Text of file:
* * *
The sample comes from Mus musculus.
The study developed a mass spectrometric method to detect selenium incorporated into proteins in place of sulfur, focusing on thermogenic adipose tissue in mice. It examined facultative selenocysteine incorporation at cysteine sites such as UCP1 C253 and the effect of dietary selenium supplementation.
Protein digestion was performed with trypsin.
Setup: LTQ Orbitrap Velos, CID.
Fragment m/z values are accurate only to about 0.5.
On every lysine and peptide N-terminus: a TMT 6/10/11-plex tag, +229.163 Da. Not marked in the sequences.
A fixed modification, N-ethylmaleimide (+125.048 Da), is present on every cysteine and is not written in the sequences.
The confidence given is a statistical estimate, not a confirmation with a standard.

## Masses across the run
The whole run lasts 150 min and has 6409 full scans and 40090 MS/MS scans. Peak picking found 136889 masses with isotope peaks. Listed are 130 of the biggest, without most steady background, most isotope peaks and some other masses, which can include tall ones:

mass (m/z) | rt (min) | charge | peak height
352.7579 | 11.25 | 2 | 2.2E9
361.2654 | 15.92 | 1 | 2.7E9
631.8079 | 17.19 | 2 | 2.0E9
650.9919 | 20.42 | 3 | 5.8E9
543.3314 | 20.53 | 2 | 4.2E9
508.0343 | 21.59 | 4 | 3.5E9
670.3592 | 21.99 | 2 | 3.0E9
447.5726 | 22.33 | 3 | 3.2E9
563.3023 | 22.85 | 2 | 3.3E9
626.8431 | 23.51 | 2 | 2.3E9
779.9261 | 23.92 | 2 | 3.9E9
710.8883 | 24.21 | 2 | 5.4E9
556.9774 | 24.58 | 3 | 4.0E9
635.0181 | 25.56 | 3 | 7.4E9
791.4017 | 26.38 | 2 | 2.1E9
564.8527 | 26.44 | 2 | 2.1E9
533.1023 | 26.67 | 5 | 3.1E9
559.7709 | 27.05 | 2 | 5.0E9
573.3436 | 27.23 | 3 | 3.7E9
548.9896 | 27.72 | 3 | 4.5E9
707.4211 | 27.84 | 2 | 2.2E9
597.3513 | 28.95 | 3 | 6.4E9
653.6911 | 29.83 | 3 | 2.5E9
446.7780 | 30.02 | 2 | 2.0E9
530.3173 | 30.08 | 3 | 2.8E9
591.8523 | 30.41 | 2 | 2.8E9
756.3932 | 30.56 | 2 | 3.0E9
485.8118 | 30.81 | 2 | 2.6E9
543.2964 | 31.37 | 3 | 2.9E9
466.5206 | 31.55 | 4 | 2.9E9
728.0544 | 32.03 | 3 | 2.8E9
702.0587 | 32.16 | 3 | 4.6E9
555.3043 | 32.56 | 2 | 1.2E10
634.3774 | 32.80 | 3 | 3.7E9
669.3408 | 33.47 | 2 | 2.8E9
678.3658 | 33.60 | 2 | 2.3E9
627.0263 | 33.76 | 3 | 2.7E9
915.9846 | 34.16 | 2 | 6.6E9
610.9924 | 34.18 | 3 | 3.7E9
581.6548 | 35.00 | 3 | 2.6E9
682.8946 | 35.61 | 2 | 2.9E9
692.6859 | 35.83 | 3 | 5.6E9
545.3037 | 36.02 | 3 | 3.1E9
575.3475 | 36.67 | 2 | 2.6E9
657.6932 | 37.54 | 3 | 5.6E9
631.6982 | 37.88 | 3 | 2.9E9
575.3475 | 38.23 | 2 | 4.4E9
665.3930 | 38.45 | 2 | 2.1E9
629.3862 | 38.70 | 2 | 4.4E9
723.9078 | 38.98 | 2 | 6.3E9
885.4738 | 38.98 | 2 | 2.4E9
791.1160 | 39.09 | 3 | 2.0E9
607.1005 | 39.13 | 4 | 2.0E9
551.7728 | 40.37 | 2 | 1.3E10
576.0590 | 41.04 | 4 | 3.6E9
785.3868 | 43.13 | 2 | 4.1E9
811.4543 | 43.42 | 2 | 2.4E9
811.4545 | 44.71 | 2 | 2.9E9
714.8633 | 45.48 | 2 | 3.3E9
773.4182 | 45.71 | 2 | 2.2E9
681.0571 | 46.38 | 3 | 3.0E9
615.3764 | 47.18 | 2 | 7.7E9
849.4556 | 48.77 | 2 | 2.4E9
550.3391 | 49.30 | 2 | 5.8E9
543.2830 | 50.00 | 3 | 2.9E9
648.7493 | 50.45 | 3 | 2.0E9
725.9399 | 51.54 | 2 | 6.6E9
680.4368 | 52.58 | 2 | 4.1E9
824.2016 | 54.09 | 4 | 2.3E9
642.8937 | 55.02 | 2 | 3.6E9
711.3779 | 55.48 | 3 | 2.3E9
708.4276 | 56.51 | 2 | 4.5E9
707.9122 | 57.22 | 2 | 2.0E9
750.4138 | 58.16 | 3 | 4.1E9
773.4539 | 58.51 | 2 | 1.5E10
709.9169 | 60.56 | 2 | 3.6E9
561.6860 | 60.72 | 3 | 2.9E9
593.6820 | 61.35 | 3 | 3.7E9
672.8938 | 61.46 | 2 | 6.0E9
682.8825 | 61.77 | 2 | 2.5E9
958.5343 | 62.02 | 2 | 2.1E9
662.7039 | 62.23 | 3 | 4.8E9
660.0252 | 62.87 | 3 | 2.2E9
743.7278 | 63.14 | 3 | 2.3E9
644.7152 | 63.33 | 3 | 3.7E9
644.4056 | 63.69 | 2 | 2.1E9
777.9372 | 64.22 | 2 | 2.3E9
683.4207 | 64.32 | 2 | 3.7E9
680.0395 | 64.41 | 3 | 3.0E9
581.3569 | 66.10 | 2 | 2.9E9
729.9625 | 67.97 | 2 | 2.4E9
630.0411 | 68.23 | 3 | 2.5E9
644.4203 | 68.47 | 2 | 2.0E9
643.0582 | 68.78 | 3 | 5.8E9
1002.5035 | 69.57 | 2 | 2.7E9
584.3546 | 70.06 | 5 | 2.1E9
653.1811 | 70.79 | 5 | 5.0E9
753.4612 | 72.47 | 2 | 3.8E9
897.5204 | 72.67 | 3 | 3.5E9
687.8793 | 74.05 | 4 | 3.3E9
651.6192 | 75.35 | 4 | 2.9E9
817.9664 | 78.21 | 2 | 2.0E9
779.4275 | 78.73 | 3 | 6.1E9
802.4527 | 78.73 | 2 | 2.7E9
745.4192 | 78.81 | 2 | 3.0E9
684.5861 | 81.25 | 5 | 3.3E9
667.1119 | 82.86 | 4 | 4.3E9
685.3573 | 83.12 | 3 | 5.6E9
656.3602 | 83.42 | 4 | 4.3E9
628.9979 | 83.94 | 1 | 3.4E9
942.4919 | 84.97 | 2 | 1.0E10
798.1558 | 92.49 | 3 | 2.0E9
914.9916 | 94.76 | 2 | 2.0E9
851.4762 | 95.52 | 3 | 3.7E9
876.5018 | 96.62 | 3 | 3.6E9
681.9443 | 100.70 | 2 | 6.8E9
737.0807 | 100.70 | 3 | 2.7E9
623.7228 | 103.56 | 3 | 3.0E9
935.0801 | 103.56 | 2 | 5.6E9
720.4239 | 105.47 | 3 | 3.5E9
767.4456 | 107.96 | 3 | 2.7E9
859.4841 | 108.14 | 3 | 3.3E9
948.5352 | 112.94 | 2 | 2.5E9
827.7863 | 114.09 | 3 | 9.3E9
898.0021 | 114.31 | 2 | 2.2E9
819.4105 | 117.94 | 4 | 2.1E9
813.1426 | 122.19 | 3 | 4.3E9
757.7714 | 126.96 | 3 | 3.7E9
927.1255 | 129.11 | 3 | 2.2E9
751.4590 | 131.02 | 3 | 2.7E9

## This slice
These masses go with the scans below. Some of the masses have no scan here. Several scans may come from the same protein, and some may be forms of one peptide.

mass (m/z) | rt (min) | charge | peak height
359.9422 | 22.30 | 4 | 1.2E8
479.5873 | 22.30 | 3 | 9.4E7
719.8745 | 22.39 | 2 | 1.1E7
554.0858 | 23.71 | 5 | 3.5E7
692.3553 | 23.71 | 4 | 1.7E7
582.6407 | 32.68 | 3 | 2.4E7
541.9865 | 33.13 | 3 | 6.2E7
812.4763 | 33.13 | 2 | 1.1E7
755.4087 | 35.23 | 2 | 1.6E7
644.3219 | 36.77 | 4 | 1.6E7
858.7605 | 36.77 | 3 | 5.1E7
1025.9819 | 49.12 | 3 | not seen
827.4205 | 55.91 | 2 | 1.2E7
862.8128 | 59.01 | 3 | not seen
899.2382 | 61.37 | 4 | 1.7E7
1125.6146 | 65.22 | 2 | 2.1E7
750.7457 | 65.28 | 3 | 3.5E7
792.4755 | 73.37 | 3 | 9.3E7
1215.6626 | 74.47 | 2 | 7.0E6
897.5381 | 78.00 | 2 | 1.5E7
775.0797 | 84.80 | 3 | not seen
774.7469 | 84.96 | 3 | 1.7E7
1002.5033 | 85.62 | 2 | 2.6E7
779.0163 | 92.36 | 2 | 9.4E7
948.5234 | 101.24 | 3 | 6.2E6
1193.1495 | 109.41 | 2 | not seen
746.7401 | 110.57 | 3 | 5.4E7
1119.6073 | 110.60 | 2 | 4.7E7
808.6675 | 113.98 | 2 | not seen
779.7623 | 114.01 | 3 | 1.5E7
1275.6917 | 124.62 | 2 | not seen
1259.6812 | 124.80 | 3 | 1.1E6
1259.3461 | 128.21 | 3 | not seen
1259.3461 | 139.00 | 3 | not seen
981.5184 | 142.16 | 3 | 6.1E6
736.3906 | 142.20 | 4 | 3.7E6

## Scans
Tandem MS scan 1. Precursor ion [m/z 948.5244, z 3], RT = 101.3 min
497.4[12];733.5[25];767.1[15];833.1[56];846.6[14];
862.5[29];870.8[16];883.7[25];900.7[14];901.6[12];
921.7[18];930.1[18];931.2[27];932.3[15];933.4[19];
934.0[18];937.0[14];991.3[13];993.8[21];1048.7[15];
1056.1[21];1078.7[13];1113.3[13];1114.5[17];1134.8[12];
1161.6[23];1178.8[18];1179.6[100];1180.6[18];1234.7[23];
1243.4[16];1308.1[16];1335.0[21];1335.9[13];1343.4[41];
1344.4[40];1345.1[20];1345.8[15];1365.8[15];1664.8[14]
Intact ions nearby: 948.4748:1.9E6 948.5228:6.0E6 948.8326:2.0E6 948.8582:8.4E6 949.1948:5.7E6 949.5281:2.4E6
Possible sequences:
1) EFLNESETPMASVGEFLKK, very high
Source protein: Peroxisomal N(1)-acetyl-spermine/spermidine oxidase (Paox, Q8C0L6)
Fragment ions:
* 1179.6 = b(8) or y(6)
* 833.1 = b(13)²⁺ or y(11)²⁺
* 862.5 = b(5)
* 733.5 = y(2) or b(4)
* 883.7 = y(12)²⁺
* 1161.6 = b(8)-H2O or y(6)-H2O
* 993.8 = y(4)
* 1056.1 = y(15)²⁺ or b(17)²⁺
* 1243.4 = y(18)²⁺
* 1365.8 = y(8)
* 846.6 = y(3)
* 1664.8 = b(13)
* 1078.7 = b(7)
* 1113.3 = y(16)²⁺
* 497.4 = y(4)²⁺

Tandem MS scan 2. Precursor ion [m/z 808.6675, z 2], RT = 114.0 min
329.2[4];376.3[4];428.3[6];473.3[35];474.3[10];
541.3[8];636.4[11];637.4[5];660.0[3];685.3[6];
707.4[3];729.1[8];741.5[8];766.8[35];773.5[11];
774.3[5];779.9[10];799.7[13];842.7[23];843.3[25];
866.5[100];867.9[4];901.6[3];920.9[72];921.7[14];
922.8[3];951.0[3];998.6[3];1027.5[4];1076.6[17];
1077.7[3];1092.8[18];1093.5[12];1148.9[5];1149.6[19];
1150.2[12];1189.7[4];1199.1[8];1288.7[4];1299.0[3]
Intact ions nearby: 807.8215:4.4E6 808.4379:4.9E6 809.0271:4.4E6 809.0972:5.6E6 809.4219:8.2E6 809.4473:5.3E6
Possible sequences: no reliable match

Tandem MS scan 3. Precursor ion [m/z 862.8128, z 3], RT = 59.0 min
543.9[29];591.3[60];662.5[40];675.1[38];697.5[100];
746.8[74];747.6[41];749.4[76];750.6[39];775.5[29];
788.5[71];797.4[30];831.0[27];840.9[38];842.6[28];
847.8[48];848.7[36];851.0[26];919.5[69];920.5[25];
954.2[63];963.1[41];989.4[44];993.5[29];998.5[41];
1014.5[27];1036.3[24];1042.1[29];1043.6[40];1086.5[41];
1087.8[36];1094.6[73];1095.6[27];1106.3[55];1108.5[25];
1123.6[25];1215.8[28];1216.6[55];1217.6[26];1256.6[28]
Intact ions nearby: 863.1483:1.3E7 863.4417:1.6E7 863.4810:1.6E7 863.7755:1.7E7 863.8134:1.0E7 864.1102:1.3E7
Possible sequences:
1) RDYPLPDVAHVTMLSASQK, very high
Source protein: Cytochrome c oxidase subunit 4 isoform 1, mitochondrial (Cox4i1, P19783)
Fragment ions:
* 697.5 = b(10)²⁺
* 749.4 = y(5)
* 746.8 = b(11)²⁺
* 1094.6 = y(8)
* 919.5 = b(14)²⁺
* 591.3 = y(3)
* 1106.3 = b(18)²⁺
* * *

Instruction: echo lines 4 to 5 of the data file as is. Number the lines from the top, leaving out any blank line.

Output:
Setup: LTQ Orbitrap Velos, CID.
Fragment m/z values are accurate only to about 0.5.